Stitching Together a New Life in Riverdale
Published in The New York Times
August 8, 2008
Surviving the Holocaust with needle and thread
AS Bernard Adler crouched down to plug in his sewing machine, his light blue pants split down the back.
“It’s O.K.; I’m a tailor,” said the jovial Mr. Adler, who is 87.
The sewing machine is down the hall from his room at the Hebrew Home at Riverdale, an age-restricted community in the Bronx overlooking the Hudson River. When Mr. Adler moved to the complex, which has nearly 900 residents, he asked if his sewing machine could make the journey with him.
The management consented. “We do our very best to accommodate individual requests of residents when they move in,” said Malka Margolies, a spokeswoman. Now Mr. Adler alters garments for other residents and Hebrew Home employees. He doesn’t charge a cent. “You don’t need money here,” he said, surveying the campus, which he describes as a “Gan Eden,” Hebrew for Garden of Eden.
His attachment to the sewing machine is understandable. Being a tailor saved his life during the Holocaust. The Nazis at the Ebensee concentration camp in Austria kept him around so he could sew for them, he said.
Mr. Adler has a disarming manner and the energy of a much younger man. (He jumps up out of his chair to make a point.) But his eyes — beneath thick brows that are still jet black — well up with tears when he tells of his life between being rounded up in Nagydobos, his hometown in northeastern Hungary, in 1944, and being liberated at Ebensee 14 months later. Four of his eight siblings, and both his parents, perished.
“He overcame a lot,” said his wife of 60 years, Irene. “But you can’t overcome it all.”
The Adlers, who lived in an apartment in Riverdale for nearly half a century, arrived at the Hebrew Home separately. Mrs. Adler moved in after a long illness, in 2005. Her husband had trouble managing at home alone. He said, “I would wake up at night asking God, ‘Where am I?’ ” He followed his wife to the center in 2006.
They live on separate floors, which suits their situation. “We are not so young anymore,” said Mr. Adler, by way of explanation. Mrs. Adler already had her own room, and they didn’t want to shake things up. Then, too, they have different nursing needs, which would be difficult to manage in a single room.
Luckily, “I can be here in three minutes,” Mrs. Adler, 82, said of Mr. Adler’s quarters.
Each night, after dinner, Mrs. Adler joins her husband in his room, where they watch TV — their favorite shows are “Jeopardy” and “Wheel of Fortune.”
“It’s not like the old days, when there were good shows, like Ed Sullivan and Jack Benny,” Mr. Adler said.
He and his wife met soon after the war was over, at a train station in Hungary, where he had returned to see if any of his family had survived. “I was 50 or 60 pounds,” Mr. Adler recalled. Irene, who was a stranger, gave him bread and butter. (She had survived the war in Hungary by pretending to be Christian.)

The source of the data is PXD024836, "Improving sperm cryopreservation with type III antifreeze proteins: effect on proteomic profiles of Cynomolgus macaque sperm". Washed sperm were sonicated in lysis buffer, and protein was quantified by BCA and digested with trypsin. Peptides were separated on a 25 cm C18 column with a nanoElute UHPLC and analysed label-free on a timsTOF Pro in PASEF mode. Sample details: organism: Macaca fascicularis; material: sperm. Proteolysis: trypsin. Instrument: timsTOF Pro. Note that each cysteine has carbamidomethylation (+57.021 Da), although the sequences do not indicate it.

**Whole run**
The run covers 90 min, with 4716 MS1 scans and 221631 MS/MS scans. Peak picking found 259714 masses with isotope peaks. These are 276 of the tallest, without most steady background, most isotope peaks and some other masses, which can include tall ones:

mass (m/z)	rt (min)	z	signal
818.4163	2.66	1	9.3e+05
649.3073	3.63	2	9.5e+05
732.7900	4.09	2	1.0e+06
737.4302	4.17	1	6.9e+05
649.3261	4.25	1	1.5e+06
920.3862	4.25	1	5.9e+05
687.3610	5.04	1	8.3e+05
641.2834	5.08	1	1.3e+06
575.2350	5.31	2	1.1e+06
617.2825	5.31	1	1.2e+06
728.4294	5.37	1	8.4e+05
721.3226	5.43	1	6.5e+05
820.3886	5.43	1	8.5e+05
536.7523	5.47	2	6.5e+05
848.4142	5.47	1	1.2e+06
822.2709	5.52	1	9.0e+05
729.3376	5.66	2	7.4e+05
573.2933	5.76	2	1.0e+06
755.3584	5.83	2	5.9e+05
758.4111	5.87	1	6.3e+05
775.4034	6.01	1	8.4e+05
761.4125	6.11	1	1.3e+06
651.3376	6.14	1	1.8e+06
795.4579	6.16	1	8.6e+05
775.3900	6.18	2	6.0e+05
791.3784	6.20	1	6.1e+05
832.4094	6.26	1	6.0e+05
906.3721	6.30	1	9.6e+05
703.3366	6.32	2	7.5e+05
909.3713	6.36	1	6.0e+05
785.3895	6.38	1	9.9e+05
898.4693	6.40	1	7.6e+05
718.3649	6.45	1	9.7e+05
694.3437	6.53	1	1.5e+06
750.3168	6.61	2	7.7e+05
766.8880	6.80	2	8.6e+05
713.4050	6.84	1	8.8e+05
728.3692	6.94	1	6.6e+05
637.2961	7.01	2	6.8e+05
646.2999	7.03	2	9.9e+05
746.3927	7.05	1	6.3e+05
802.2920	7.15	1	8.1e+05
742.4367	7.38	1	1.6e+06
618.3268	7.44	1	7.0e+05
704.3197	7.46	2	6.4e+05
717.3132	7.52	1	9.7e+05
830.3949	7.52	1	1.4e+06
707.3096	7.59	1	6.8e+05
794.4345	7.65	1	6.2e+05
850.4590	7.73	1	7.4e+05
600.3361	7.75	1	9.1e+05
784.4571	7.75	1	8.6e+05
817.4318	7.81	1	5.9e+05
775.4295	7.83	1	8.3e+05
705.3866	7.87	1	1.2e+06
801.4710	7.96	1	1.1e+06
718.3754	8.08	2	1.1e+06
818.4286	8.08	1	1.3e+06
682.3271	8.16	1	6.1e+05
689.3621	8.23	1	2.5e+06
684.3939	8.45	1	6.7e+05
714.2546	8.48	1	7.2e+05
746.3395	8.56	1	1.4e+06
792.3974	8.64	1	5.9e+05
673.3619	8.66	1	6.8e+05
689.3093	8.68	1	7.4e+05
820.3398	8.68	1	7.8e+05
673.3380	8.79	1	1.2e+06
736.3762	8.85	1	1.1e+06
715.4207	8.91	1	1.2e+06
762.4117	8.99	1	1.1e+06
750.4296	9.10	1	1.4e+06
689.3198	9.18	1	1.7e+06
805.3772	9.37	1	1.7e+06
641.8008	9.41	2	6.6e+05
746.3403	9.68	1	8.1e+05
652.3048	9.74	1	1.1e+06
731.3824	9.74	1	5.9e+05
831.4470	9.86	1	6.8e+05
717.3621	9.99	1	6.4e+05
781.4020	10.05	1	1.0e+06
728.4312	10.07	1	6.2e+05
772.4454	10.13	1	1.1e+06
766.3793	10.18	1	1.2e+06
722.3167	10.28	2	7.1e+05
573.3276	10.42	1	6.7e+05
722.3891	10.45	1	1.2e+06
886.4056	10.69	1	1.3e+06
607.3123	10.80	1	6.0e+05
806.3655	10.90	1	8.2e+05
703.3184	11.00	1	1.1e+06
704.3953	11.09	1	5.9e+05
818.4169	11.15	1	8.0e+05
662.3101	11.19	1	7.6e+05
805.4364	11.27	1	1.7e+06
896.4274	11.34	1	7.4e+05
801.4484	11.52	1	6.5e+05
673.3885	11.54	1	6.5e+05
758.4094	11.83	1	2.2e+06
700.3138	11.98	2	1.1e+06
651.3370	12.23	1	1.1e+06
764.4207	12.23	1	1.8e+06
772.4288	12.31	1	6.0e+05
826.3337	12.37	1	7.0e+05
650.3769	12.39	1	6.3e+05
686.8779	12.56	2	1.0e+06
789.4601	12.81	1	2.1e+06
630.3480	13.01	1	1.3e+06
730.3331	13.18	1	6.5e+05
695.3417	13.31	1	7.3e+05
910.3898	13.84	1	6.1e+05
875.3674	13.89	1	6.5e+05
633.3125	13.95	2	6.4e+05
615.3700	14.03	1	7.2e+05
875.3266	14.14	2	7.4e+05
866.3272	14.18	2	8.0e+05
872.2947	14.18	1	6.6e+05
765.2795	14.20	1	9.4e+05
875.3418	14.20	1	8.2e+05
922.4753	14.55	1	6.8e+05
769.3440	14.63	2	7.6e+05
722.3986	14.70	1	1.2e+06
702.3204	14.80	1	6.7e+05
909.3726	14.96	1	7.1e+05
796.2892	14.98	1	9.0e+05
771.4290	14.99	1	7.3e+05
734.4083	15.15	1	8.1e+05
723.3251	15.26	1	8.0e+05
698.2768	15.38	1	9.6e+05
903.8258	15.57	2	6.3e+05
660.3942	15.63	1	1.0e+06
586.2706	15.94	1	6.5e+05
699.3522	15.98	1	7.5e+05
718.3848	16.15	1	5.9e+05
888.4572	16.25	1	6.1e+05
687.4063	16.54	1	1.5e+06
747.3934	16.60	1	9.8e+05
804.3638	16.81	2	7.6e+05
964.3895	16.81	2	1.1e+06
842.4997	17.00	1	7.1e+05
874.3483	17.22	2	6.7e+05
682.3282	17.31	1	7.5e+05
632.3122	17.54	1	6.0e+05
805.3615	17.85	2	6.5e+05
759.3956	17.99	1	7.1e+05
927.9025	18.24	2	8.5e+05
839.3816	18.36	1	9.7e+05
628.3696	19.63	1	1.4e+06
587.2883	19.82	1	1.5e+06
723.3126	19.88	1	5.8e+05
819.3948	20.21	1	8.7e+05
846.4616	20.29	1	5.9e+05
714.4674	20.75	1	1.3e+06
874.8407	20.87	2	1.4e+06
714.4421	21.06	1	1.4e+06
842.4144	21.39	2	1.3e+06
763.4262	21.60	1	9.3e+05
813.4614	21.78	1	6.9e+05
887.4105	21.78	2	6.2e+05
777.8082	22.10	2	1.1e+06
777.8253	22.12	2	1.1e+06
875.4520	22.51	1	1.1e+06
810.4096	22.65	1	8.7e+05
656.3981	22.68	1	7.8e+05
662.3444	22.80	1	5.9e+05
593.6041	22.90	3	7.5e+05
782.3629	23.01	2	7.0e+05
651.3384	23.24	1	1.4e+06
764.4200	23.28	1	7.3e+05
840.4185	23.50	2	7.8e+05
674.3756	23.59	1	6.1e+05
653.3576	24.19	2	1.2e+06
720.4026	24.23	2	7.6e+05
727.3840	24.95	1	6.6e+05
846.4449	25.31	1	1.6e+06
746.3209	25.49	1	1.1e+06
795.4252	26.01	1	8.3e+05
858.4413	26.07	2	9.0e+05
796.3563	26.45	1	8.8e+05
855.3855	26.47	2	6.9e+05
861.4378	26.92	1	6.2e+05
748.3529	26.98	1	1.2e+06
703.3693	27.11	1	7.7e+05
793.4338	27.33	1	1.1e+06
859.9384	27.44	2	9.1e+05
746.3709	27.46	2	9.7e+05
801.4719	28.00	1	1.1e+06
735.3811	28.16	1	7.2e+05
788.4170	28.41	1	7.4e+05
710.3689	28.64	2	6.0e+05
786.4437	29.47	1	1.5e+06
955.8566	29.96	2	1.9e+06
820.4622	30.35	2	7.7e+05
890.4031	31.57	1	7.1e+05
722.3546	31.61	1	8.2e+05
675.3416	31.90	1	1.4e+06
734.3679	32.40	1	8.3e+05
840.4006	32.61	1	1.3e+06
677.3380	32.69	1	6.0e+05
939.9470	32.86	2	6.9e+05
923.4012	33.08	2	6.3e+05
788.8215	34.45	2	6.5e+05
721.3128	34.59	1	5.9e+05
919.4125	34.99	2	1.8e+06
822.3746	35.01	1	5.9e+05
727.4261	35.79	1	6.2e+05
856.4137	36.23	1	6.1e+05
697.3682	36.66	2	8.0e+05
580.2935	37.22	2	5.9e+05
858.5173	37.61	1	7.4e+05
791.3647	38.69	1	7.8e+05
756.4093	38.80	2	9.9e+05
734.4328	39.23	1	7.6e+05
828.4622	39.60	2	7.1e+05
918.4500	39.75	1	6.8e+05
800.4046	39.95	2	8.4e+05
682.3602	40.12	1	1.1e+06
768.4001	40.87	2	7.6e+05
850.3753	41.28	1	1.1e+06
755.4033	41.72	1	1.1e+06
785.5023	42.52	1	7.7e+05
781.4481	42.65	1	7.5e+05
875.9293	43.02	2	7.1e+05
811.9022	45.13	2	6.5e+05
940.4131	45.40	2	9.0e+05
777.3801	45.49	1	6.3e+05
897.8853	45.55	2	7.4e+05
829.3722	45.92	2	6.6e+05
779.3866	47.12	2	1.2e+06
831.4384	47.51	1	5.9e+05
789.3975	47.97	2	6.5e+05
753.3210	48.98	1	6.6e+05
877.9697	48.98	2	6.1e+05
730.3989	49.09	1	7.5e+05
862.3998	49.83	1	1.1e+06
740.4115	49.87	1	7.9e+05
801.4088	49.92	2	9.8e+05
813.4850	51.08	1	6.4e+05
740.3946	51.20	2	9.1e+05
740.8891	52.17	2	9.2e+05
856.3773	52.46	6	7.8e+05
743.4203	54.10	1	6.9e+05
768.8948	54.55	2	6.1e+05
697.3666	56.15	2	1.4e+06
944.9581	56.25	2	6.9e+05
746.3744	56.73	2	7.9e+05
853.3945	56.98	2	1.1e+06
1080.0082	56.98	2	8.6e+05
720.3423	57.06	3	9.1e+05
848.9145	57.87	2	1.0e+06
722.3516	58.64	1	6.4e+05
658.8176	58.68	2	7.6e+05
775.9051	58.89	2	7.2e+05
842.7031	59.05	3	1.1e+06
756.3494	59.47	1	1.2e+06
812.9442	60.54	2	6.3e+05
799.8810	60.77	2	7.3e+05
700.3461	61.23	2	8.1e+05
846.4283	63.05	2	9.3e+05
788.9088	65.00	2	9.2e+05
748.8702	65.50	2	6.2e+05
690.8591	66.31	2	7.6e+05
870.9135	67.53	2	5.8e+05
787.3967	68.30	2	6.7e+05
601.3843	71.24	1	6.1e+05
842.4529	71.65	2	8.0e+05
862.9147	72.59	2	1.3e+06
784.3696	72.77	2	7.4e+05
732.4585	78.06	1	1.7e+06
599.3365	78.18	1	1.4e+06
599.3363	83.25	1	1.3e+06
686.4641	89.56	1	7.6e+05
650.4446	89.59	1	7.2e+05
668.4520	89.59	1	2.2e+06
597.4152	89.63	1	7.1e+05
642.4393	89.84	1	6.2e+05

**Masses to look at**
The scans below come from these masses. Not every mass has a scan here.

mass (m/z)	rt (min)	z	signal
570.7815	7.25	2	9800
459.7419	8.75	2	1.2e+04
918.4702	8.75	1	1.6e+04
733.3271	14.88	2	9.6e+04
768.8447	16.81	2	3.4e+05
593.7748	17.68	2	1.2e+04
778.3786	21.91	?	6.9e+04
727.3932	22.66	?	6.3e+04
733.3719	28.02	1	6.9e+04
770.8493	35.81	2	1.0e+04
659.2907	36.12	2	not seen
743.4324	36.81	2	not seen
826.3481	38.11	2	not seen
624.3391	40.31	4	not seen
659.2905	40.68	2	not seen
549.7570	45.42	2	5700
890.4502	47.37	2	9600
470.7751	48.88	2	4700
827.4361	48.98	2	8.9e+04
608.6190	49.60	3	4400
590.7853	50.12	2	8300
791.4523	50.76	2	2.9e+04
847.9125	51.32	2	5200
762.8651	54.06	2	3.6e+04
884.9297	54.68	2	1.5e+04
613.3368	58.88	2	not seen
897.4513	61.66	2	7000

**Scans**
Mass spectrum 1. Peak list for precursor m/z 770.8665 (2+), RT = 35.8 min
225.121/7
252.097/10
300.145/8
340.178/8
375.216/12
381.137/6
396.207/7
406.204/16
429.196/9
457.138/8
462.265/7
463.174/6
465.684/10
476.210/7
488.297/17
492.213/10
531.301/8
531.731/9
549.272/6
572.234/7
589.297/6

Mr. Adler moved to Palestine, illegally, in 1947. His future wife arrived in 1948, after Israel was declared independent. In 1958, the Adlers and their two sons emigrated to Riverdale. “It was my dream, from the time I was 7, to be living in America, you know,” Mr. Adler said. (He adds “you know” to every sentence, as a friendly way of checking that he has been understood. In fact, given that English is his fifth language, his pronunciation is just fine.)
In Riverdale, he worked as a tailor, and his wife as a nursery school teacher. Their sons, Arnon and Juda, have given them seven grandchildren, ages 2 to 26. “Each one is nicer than the next,” Mr. Adler said.
His room is decorated with paintings of Israel and family photos. There is a letter from former President Bill Clinton, sent on the 50th anniversary of the end of the Holocaust, and a stash of Pepperidge Farm Milano cookies.
Living in a room that is about 12 by 14, with institutional beige walls and a twin bed, isn’t everyone’s idea of paradise, but it is Mr. Adler’s. Pointing out his window, toward the Hudson, he said, “I never had it so good in my life.” (Mrs. Adler’s costs are covered by Medicaid, and Mr. Adler’s soon will be, now that the couple’s savings have run out, according to their son Arnon.)
The Adlers play Rummy-O and chess. She takes painting classes, and he helps make a minyan — the quorum required for Jewish religious services — twice each day. “Almost everybody is in wheelchairs,” he said. “Thank God I can stand and hold the Torah.”
At mealtimes, he repairs to a small dining area just a few feet from his room. The cooking isn’t his wife’s, which included Hungarian goulash and stuffed cabbage.
“If he misses it, he isn’t saying,“ said Mrs. Adler, who, like her husband, has arrived at this stage of life with remarkable optimism and tact.
Asked about her health, she said, “It’s getting better.” His answer is the same.
But lest anyone doubt the horrors of the Holocaust, Mr. Adler opened a scrapbook, which contains images of naked, emaciated corpses piled high.
There are also pictures of the United States Third Army tanks that liberated him at Ebensee in May 1945. In recent years he has connected with members of the Third Army, and he attended two of their reunions. They send him their newsletters, “because they know he’s looking forward to them,” Mrs. Adler said.
The other thing he’s looking forward to is sewing, which he tries to do every day. When it was pointed out that a reporter’s pocket had a rip, Mr. Adler said, “Why didn’t you tell me?” The reporter promised to return with other items that need mending.
“If I weren’t a tailor,” he said, “I’d be long gone.”